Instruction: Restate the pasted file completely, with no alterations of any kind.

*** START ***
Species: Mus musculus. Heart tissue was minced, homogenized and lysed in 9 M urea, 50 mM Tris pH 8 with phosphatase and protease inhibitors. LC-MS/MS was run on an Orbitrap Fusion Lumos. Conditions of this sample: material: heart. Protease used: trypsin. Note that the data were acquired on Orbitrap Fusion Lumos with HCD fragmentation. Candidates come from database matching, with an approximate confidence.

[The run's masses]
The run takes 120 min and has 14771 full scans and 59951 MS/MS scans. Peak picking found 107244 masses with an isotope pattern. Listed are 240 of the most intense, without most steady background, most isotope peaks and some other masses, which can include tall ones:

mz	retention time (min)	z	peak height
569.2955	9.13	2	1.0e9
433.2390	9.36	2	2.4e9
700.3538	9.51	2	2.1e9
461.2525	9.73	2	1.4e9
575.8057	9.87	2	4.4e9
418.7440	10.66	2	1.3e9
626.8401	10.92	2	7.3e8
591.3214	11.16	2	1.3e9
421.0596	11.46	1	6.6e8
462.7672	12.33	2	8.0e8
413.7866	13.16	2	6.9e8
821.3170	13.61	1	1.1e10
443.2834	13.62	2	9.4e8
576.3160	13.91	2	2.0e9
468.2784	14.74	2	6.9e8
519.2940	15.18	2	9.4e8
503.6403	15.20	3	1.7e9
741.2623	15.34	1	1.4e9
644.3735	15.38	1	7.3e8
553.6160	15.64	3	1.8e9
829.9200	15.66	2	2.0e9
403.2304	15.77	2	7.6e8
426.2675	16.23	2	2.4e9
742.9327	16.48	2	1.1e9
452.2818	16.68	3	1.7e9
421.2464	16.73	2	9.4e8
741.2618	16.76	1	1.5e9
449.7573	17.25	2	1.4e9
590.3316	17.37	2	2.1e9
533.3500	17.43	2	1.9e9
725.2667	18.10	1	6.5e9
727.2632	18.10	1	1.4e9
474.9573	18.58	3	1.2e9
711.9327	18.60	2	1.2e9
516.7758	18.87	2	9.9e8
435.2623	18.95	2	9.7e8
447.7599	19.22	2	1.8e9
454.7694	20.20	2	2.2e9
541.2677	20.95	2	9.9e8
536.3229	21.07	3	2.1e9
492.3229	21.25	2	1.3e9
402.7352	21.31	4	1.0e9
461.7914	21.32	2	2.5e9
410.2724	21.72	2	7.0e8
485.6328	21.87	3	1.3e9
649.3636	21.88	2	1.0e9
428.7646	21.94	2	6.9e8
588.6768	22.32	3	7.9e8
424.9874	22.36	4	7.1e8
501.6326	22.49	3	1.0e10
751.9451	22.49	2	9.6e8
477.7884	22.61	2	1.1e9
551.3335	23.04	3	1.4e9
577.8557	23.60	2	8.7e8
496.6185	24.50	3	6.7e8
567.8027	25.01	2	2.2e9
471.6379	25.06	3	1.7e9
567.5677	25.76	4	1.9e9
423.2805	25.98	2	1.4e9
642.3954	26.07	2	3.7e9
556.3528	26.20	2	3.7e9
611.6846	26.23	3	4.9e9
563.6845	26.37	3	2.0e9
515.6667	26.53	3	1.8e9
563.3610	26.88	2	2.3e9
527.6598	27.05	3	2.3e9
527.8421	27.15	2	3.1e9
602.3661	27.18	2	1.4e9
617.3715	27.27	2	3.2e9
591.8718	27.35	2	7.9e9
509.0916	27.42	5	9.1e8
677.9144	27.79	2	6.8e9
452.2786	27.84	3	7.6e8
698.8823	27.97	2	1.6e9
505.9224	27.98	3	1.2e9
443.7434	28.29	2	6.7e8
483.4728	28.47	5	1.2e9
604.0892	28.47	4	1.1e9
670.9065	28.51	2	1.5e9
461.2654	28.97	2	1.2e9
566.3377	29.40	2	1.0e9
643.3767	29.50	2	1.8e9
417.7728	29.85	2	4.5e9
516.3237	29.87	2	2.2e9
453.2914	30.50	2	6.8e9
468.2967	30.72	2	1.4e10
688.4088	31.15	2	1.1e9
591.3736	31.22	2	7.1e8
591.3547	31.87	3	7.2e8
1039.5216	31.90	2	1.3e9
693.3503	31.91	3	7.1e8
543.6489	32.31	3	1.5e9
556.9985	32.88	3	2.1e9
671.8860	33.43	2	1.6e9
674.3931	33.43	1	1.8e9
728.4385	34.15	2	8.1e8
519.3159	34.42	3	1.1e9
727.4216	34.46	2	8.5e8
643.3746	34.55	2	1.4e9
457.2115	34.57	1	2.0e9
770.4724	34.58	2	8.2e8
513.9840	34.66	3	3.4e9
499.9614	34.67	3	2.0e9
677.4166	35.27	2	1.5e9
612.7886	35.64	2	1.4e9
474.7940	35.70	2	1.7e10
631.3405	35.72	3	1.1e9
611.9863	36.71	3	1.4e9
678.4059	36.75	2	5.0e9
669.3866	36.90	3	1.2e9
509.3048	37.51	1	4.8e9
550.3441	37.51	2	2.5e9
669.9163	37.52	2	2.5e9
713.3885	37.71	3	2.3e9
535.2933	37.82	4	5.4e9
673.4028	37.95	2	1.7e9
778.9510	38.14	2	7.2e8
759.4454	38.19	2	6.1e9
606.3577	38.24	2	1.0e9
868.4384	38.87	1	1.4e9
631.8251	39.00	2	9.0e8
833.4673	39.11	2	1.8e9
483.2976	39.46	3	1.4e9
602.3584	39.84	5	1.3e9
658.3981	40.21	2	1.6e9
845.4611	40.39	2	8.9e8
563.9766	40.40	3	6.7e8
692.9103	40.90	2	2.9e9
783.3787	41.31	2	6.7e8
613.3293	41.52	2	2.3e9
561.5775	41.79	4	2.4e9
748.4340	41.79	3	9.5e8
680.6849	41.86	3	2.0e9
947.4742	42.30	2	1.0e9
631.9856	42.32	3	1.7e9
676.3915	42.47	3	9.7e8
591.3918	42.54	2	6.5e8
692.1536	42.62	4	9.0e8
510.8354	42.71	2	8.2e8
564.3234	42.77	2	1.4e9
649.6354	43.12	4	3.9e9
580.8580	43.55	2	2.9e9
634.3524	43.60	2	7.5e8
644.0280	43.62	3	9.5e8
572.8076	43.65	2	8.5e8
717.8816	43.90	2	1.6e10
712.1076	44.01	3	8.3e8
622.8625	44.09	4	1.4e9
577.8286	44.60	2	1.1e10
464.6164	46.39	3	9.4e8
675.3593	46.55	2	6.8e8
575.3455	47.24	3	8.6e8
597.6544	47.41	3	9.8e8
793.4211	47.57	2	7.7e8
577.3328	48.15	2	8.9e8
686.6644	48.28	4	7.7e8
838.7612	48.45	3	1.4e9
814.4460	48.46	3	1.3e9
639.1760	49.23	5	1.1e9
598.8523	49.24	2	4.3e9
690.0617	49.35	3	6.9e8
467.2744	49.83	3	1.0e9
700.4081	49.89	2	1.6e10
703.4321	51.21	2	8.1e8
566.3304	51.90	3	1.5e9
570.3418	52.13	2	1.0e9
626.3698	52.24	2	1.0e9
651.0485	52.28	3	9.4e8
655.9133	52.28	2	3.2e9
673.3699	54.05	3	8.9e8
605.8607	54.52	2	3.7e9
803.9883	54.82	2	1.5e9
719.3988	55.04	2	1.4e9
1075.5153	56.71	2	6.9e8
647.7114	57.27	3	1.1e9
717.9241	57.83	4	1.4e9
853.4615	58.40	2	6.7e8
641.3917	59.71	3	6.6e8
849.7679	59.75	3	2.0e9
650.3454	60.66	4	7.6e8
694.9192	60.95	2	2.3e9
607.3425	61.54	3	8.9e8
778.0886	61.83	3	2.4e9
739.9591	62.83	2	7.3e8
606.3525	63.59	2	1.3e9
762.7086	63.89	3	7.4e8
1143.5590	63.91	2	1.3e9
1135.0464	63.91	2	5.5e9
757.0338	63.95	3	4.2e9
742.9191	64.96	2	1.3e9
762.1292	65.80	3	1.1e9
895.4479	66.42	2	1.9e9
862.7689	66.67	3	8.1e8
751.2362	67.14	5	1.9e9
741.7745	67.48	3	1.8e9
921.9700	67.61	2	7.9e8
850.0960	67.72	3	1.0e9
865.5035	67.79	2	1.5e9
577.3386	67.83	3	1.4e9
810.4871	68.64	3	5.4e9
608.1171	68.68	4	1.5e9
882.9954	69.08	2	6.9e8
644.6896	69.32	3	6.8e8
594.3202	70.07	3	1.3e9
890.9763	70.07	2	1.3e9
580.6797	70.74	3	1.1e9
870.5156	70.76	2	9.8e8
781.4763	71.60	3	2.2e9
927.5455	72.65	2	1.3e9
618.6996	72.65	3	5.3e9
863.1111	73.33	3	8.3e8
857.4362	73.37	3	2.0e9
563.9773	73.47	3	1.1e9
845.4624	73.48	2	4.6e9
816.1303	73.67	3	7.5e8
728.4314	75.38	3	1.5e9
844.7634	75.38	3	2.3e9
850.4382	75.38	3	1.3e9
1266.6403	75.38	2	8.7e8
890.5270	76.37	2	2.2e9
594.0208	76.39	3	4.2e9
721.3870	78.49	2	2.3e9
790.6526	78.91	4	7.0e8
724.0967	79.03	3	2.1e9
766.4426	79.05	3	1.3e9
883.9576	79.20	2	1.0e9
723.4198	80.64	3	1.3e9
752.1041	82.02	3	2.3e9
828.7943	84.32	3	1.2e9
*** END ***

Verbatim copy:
Species: Mus musculus. Heart tissue was minced, homogenized and lysed in 9 M urea, 50 mM Tris pH 8 with phosphatase and protease inhibitors. LC-MS/MS was run on an Orbitrap Fusion Lumos. Conditions of this sample: material: heart. Protease used: trypsin. Note that the data were acquired on Orbitrap Fusion Lumos with HCD fragmentation. Candidates come from database matching, with an approximate confidence.

[The run's masses]
The run takes 120 min and has 14771 full scans and 59951 MS/MS scans. Peak picking found 107244 masses with an isotope pattern. Listed are 240 of the most intense, without most steady background, most isotope peaks and some other masses, which can include tall ones:

mz	retention time (min)	z	peak height
569.2955	9.13	2	1.0e9
433.2390	9.36	2	2.4e9
700.3538	9.51	2	2.1e9
461.2525	9.73	2	1.4e9
575.8057	9.87	2	4.4e9
418.7440	10.66	2	1.3e9
626.8401	10.92	2	7.3e8
591.3214	11.16	2	1.3e9
421.0596	11.46	1	6.6e8
462.7672	12.33	2	8.0e8
413.7866	13.16	2	6.9e8
821.3170	13.61	1	1.1e10
443.2834	13.62	2	9.4e8
576.3160	13.91	2	2.0e9
468.2784	14.74	2	6.9e8
519.2940	15.18	2	9.4e8
503.6403	15.20	3	1.7e9
741.2623	15.34	1	1.4e9
644.3735	15.38	1	7.3e8
553.6160	15.64	3	1.8e9
829.9200	15.66	2	2.0e9
403.2304	15.77	2	7.6e8
426.2675	16.23	2	2.4e9
742.9327	16.48	2	1.1e9
452.2818	16.68	3	1.7e9
421.2464	16.73	2	9.4e8
741.2618	16.76	1	1.5e9
449.7573	17.25	2	1.4e9
590.3316	17.37	2	2.1e9
533.3500	17.43	2	1.9e9
725.2667	18.10	1	6.5e9
727.2632	18.10	1	1.4e9
474.9573	18.58	3	1.2e9
711.9327	18.60	2	1.2e9
516.7758	18.87	2	9.9e8
435.2623	18.95	2	9.7e8
447.7599	19.22	2	1.8e9
454.7694	20.20	2	2.2e9
541.2677	20.95	2	9.9e8
536.3229	21.07	3	2.1e9
492.3229	21.25	2	1.3e9
402.7352	21.31	4	1.0e9
461.7914	21.32	2	2.5e9
410.2724	21.72	2	7.0e8
485.6328	21.87	3	1.3e9
649.3636	21.88	2	1.0e9
428.7646	21.94	2	6.9e8
588.6768	22.32	3	7.9e8
424.9874	22.36	4	7.1e8
501.6326	22.49	3	1.0e10
751.9451	22.49	2	9.6e8
477.7884	22.61	2	1.1e9
551.3335	23.04	3	1.4e9
577.8557	23.60	2	8.7e8
496.6185	24.50	3	6.7e8
567.8027	25.01	2	2.2e9
471.6379	25.06	3	1.7e9
567.5677	25.76	4	1.9e9
423.2805	25.98	2	1.4e9
642.3954	26.07	2	3.7e9
556.3528	26.20	2	3.7e9
611.6846	26.23	3	4.9e9
563.6845	26.37	3	2.0e9
515.6667	26.53	3	1.8e9
563.3610	26.88	2	2.3e9
527.6598	27.05	3	2.3e9
527.8421	27.15	2	3.1e9
602.3661	27.18	2	1.4e9
617.3715	27.27	2	3.2e9
591.8718	27.35	2	7.9e9
509.0916	27.42	5	9.1e8
677.9144	27.79	2	6.8e9
452.2786	27.84	3	7.6e8
698.8823	27.97	2	1.6e9
505.9224	27.98	3	1.2e9
443.7434	28.29	2	6.7e8
483.4728	28.47	5	1.2e9
604.0892	28.47	4	1.1e9
670.9065	28.51	2	1.5e9
461.2654	28.97	2	1.2e9
566.3377	29.40	2	1.0e9
643.3767	29.50	2	1.8e9
417.7728	29.85	2	4.5e9
516.3237	29.87	2	2.2e9
453.2914	30.50	2	6.8e9
468.2967	30.72	2	1.4e10
688.4088	31.15	2	1.1e9
591.3736	31.22	2	7.1e8
591.3547	31.87	3	7.2e8
1039.5216	31.90	2	1.3e9
693.3503	31.91	3	7.1e8
543.6489	32.31	3	1.5e9
556.9985	32.88	3	2.1e9
671.8860	33.43	2	1.6e9
674.3931	33.43	1	1.8e9
728.4385	34.15	2	8.1e8
519.3159	34.42	3	1.1e9
727.4216	34.46	2	8.5e8
643.3746	34.55	2	1.4e9
457.2115	34.57	1	2.0e9
770.4724	34.58	2	8.2e8
513.9840	34.66	3	3.4e9
499.9614	34.67	3	2.0e9
677.4166	35.27	2	1.5e9
612.7886	35.64	2	1.4e9
474.7940	35.70	2	1.7e10
631.3405	35.72	3	1.1e9
611.9863	36.71	3	1.4e9
678.4059	36.75	2	5.0e9
669.3866	36.90	3	1.2e9
509.3048	37.51	1	4.8e9
550.3441	37.51	2	2.5e9
669.9163	37.52	2	2.5e9
713.3885	37.71	3	2.3e9
535.2933	37.82	4	5.4e9
673.4028	37.95	2	1.7e9
778.9510	38.14	2	7.2e8
759.4454	38.19	2	6.1e9
606.3577	38.24	2	1.0e9
868.4384	38.87	1	1.4e9
631.8251	39.00	2	9.0e8
833.4673	39.11	2	1.8e9
483.2976	39.46	3	1.4e9
602.3584	39.84	5	1.3e9
658.3981	40.21	2	1.6e9
845.4611	40.39	2	8.9e8
563.9766	40.40	3	6.7e8
692.9103	40.90	2	2.9e9
783.3787	41.31	2	6.7e8
613.3293	41.52	2	2.3e9
561.5775	41.79	4	2.4e9
748.4340	41.79	3	9.5e8
680.6849	41.86	3	2.0e9
947.4742	42.30	2	1.0e9
631.9856	42.32	3	1.7e9
676.3915	42.47	3	9.7e8
591.3918	42.54	2	6.5e8
692.1536	42.62	4	9.0e8
510.8354	42.71	2	8.2e8
564.3234	42.77	2	1.4e9
649.6354	43.12	4	3.9e9
580.8580	43.55	2	2.9e9
634.3524	43.60	2	7.5e8
644.0280	43.62	3	9.5e8
572.8076	43.65	2	8.5e8
717.8816	43.90	2	1.6e10
712.1076	44.01	3	8.3e8
622.8625	44.09	4	1.4e9
577.8286	44.60	2	1.1e10
464.6164	46.39	3	9.4e8
675.3593	46.55	2	6.8e8
575.3455	47.24	3	8.6e8
597.6544	47.41	3	9.8e8
793.4211	47.57	2	7.7e8
577.3328	48.15	2	8.9e8
686.6644	48.28	4	7.7e8
838.7612	48.45	3	1.4e9
814.4460	48.46	3	1.3e9
639.1760	49.23	5	1.1e9
598.8523	49.24	2	4.3e9
690.0617	49.35	3	6.9e8
467.2744	49.83	3	1.0e9
700.4081	49.89	2	1.6e10
703.4321	51.21	2	8.1e8
566.3304	51.90	3	1.5e9
570.3418	52.13	2	1.0e9
626.3698	52.24	2	1.0e9
651.0485	52.28	3	9.4e8
655.9133	52.28	2	3.2e9
673.3699	54.05	3	8.9e8
605.8607	54.52	2	3.7e9
803.9883	54.82	2	1.5e9
719.3988	55.04	2	1.4e9
1075.5153	56.71	2	6.9e8
647.7114	57.27	3	1.1e9
717.9241	57.83	4	1.4e9
853.4615	58.40	2	6.7e8
641.3917	59.71	3	6.6e8
849.7679	59.75	3	2.0e9
650.3454	60.66	4	7.6e8
694.9192	60.95	2	2.3e9
607.3425	61.54	3	8.9e8
778.0886	61.83	3	2.4e9
739.9591	62.83	2	7.3e8
606.3525	63.59	2	1.3e9
762.7086	63.89	3	7.4e8
1143.5590	63.91	2	1.3e9
1135.0464	63.91	2	5.5e9
757.0338	63.95	3	4.2e9
742.9191	64.96	2	1.3e9
762.1292	65.80	3	1.1e9
895.4479	66.42	2	1.9e9
862.7689	66.67	3	8.1e8
751.2362	67.14	5	1.9e9
741.7745	67.48	3	1.8e9
921.9700	67.61	2	7.9e8
850.0960	67.72	3	1.0e9
865.5035	67.79	2	1.5e9
577.3386	67.83	3	1.4e9
810.4871	68.64	3	5.4e9
608.1171	68.68	4	1.5e9
882.9954	69.08	2	6.9e8
644.6896	69.32	3	6.8e8
594.3202	70.07	3	1.3e9
890.9763	70.07	2	1.3e9
580.6797	70.74	3	1.1e9
870.5156	70.76	2	9.8e8
781.4763	71.60	3	2.2e9
927.5455	72.65	2	1.3e9
618.6996	72.65	3	5.3e9
863.1111	73.33	3	8.3e8
857.4362	73.37	3	2.0e9
563.9773	73.47	3	1.1e9
845.4624	73.48	2	4.6e9
816.1303	73.67	3	7.5e8
728.4314	75.38	3	1.5e9
844.7634	75.38	3	2.3e9
850.4382	75.38	3	1.3e9
1266.6403	75.38	2	8.7e8
890.5270	76.37	2	2.2e9
594.0208	76.39	3	4.2e9
721.3870	78.49	2	2.3e9
790.6526	78.91	4	7.0e8
724.0967	79.03	3	2.1e9
766.4426	79.05	3	1.3e9
883.9576	79.20	2	1.0e9
723.4198	80.64	3	1.3e9
752.1041	82.02	3	2.3e9
828.7943	84.32	3	1.2e9